Felicia Day’s other online series has been recently guaranteed a third season. Should that be a surprise?

Cast and Crew Information

Vincent Caso as Bladezz, the Rogue/Thief
Felicia Day as Codex, the Healer
Jeff Lewis as Vork, the Guildmaster
Amy Okuda as Tinkerballa, the Ranger
Sandeep Parikh as Zaboo, the Warlock
Robin Thorsen as Clara, the Mage

Written by Felicia Day
Directed by Sean Becker

Availability Information

The series can be viewed at its official site, or purchased on DVD through this Amazon.com exclusive. You can also track it down through XBox 360 Live and MSN Video.

Premise

Codex is having trouble coping in real life, but finds a level of social satisfaction though online gaming. This system collapses when a member of her guild overemphasizes a semicolon or two, and arrives on her doorstep, ready to move in.

High Point

Alternative uses for an ethernet cable.

Low Point

When watched in one continuous sitting, the theme music gets a bit monotonous.

The Review

This is a pretty original series. Geek humour can be found in a lot of places, but this pulls off the humour while still respecting the geeks involved to some degree. I give it 4 out of 6.

The effects were pretty much nonexistant. The only effects involved come in the last few minutes, and those don’t need to be terribly convincing, as they are all in the heads of the characters rather than a physical representation. I give it 5 out of 6.

The story works really well. It’s a serial structure rather than the classic three or four act structures, which is actually refreshing, as it loses the predictability by outright feel. The social group involved is quite plausible, and the story beats and Codex gains the social aspect of her life that she’s craved works very well. I give it 5 out of 6.

The acting is very nice. Part of this is due to Felicia Day writing some roles for friends of hers, but some of the other roles were filled with open casting. If I hadn’t read that on the website after the fact, I never would have known which roles were which. Everyone fits their role like it was made for them. I give it 5 out of 6.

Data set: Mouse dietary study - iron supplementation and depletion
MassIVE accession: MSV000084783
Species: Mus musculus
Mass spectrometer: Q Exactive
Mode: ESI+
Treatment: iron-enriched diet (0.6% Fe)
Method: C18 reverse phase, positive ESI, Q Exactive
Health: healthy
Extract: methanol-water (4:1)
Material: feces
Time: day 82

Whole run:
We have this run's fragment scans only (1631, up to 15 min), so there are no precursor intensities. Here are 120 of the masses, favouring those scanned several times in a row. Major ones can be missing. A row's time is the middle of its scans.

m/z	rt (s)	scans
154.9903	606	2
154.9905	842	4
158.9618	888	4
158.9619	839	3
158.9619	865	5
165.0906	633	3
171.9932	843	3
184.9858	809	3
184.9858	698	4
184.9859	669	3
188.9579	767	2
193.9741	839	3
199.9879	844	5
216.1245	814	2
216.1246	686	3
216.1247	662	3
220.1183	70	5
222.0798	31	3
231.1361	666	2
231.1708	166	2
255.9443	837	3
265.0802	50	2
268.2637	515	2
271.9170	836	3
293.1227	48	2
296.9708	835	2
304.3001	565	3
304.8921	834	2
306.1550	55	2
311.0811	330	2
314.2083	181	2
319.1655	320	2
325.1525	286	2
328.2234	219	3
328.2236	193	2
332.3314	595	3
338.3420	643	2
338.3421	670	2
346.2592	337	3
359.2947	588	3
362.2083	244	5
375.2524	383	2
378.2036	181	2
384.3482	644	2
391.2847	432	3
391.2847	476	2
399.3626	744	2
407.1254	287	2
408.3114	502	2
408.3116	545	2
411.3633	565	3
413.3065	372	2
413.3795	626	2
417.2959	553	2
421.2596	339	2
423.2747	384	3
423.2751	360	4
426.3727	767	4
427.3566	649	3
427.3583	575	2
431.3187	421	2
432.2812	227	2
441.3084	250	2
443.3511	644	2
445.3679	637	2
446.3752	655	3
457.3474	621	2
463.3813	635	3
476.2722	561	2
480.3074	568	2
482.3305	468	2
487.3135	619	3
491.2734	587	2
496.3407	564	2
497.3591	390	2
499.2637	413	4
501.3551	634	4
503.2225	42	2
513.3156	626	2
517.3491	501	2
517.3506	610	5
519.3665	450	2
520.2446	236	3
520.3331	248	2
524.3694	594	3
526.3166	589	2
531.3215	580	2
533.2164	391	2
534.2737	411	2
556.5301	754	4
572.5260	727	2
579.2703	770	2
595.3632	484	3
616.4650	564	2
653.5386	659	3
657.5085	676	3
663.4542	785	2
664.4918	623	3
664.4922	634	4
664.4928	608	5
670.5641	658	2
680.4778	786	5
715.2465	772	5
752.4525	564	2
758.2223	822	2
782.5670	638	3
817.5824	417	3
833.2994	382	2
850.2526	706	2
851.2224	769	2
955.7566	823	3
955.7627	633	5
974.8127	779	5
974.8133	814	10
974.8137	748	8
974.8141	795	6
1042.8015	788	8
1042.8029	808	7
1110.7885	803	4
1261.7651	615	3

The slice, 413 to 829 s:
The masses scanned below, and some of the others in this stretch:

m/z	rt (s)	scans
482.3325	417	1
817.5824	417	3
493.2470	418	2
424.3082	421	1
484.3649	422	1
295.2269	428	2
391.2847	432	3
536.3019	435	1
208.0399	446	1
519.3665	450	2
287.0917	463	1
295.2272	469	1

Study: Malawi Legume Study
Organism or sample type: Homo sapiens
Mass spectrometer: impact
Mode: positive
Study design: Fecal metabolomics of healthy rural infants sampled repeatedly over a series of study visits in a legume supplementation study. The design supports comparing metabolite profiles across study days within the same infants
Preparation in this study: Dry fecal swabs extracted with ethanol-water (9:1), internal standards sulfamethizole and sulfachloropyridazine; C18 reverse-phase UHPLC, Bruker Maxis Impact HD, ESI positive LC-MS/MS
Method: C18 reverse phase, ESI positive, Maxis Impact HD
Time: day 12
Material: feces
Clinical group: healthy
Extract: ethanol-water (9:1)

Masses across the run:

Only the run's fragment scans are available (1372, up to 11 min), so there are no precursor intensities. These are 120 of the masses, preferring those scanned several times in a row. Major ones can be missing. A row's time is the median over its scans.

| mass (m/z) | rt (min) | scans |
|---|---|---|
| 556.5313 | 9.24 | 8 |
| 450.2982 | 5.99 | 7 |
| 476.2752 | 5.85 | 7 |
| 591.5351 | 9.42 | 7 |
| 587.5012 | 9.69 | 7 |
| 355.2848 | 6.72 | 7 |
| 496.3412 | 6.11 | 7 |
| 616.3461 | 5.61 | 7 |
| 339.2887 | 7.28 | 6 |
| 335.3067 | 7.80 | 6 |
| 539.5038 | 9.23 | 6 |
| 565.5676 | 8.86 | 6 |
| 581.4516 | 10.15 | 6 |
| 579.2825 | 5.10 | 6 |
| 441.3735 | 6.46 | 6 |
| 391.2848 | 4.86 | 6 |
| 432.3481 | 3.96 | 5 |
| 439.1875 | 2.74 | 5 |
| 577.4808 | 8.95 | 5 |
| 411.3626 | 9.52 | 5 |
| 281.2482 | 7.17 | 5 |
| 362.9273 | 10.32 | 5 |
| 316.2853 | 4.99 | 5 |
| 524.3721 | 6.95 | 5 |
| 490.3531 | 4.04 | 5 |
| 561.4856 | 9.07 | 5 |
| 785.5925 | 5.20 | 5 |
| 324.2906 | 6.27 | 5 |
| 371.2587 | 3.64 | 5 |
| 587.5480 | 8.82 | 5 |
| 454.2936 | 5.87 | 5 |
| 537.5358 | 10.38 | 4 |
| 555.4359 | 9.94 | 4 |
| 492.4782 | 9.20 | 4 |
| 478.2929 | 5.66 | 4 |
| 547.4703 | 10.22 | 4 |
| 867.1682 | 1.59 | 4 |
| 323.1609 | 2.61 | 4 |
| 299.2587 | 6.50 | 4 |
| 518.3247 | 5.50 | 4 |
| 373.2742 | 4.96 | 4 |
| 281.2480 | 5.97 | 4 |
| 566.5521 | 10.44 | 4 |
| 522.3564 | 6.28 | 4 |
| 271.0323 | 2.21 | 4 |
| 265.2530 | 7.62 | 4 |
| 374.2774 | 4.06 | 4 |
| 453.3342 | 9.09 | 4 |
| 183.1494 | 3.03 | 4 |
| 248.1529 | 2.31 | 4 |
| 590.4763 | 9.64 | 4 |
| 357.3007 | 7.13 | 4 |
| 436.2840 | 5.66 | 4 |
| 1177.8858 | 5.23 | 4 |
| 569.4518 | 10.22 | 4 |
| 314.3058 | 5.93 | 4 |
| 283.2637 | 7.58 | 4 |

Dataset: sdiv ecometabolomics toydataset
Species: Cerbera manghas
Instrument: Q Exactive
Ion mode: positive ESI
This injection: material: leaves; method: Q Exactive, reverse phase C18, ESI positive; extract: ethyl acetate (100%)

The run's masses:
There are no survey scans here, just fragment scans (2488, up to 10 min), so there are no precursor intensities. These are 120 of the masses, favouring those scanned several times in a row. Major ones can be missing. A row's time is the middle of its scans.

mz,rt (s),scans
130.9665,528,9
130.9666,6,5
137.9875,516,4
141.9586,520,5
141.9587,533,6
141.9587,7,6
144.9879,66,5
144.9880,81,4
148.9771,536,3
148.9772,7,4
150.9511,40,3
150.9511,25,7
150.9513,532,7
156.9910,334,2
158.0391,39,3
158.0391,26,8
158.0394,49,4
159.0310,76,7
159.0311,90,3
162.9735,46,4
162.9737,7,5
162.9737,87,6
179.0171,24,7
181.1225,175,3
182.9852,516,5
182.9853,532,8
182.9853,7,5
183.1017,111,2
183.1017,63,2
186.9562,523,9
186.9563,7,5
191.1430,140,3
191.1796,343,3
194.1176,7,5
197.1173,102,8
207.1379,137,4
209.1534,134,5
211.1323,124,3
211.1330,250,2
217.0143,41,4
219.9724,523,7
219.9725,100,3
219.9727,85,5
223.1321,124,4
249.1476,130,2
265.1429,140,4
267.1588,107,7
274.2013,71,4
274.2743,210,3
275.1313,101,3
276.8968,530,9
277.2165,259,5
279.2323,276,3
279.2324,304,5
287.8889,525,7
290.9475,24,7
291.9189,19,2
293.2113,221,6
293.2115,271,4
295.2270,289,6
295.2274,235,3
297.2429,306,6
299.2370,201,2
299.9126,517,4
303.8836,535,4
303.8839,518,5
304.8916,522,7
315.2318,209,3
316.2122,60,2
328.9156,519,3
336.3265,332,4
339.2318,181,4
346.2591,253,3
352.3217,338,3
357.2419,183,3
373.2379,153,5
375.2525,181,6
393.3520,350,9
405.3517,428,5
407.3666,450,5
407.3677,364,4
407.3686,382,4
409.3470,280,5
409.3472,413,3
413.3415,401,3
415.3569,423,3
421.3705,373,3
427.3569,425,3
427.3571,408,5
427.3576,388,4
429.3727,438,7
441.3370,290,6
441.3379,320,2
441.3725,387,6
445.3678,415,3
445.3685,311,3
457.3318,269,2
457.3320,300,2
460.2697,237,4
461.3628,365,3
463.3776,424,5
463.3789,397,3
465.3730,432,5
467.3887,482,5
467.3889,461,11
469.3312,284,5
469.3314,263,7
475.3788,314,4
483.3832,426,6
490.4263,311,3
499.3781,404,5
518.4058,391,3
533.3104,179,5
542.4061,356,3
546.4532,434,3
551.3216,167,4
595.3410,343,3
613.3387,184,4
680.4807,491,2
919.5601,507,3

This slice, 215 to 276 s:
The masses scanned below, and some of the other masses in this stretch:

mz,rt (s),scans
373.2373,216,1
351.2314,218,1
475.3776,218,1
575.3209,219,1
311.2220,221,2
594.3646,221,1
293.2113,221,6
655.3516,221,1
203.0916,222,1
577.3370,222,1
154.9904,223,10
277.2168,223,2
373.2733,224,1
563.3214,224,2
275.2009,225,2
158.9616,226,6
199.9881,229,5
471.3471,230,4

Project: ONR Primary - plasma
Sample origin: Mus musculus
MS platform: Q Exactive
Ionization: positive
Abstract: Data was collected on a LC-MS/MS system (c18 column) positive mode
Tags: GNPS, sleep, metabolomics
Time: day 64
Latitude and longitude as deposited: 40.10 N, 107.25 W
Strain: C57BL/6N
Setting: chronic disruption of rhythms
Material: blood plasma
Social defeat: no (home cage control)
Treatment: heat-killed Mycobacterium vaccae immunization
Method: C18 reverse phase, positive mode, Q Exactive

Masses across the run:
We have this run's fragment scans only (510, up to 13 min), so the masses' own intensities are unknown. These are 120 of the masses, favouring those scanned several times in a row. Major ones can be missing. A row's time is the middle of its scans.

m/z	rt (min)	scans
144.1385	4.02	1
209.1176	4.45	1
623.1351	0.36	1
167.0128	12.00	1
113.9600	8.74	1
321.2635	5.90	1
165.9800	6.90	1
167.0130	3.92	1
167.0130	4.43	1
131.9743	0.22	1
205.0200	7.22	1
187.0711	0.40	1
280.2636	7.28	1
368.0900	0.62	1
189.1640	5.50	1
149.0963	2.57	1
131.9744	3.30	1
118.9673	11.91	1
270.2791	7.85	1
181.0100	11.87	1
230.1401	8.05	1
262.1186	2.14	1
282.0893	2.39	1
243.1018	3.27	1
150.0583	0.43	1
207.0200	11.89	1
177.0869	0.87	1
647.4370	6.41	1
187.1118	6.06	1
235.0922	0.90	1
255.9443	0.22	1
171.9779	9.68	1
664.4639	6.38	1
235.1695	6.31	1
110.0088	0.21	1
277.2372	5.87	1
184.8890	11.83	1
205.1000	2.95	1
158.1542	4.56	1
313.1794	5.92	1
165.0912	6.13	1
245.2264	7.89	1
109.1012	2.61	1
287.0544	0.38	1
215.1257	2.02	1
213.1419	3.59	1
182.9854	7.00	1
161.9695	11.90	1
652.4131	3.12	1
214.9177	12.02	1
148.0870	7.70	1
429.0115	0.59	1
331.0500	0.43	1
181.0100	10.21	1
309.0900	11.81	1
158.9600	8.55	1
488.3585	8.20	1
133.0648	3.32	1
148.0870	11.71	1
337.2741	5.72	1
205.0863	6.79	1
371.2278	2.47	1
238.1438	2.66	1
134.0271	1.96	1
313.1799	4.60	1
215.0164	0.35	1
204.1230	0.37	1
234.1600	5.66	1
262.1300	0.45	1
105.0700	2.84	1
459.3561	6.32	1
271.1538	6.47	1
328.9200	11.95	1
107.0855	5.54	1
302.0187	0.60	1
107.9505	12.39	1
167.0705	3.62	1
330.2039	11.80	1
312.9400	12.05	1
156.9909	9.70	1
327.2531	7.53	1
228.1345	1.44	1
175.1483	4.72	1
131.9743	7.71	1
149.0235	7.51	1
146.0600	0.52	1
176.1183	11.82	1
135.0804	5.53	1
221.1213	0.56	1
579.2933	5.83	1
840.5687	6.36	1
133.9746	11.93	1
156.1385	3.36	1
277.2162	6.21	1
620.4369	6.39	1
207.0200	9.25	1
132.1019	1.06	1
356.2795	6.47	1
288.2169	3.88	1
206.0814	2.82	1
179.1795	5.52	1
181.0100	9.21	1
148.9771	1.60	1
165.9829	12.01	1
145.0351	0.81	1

The production was well done. It’s clearly location shooting, likely as a result of the budget, so there are limits to lighting and set consistency. The nature of the project allows them to do a lot of it as though filmed through a webcam, so that sets the expectations well enough to mask the budget concerns in many cases. I give it 4 out of 6.

The emotional response is excellent. After the positive feedback posted in the May 19 DVD release column, I tracked it down online with the intentions of watching an episode or two to see if the DVD was worth picking up. Five minutes into the season (which lasts about an hour; “five minutes in” means the middle of episode two) I knew I’d be watching the full season for an immediate review, and I paused at the end of the episode to head over to Amazon and pick up copies for myself and others. (Expect a season two review shortly after the mail arrives.) This is funnier than most of the shows that get major network pickups. I give it 6 out of 6.

Overall, this is a series I’d recommend to anyone with even a peripheral awareness of online gaming, whether they’ve actually played the games themselves or just know people who do. Alternatively, anyone with no knowledge at all of online gaming, but who has ever known someone who doesn’t recognize when a relationship is over (or never going to start) will also appreciate much of the humour. I don’t know anyone who doesn’t fit at least one of these descriptions, which is especially true of those reading reviews on Bureau 42. I give it 6 out of 6.

In total, The Guild: Season One receives 35 out of 42.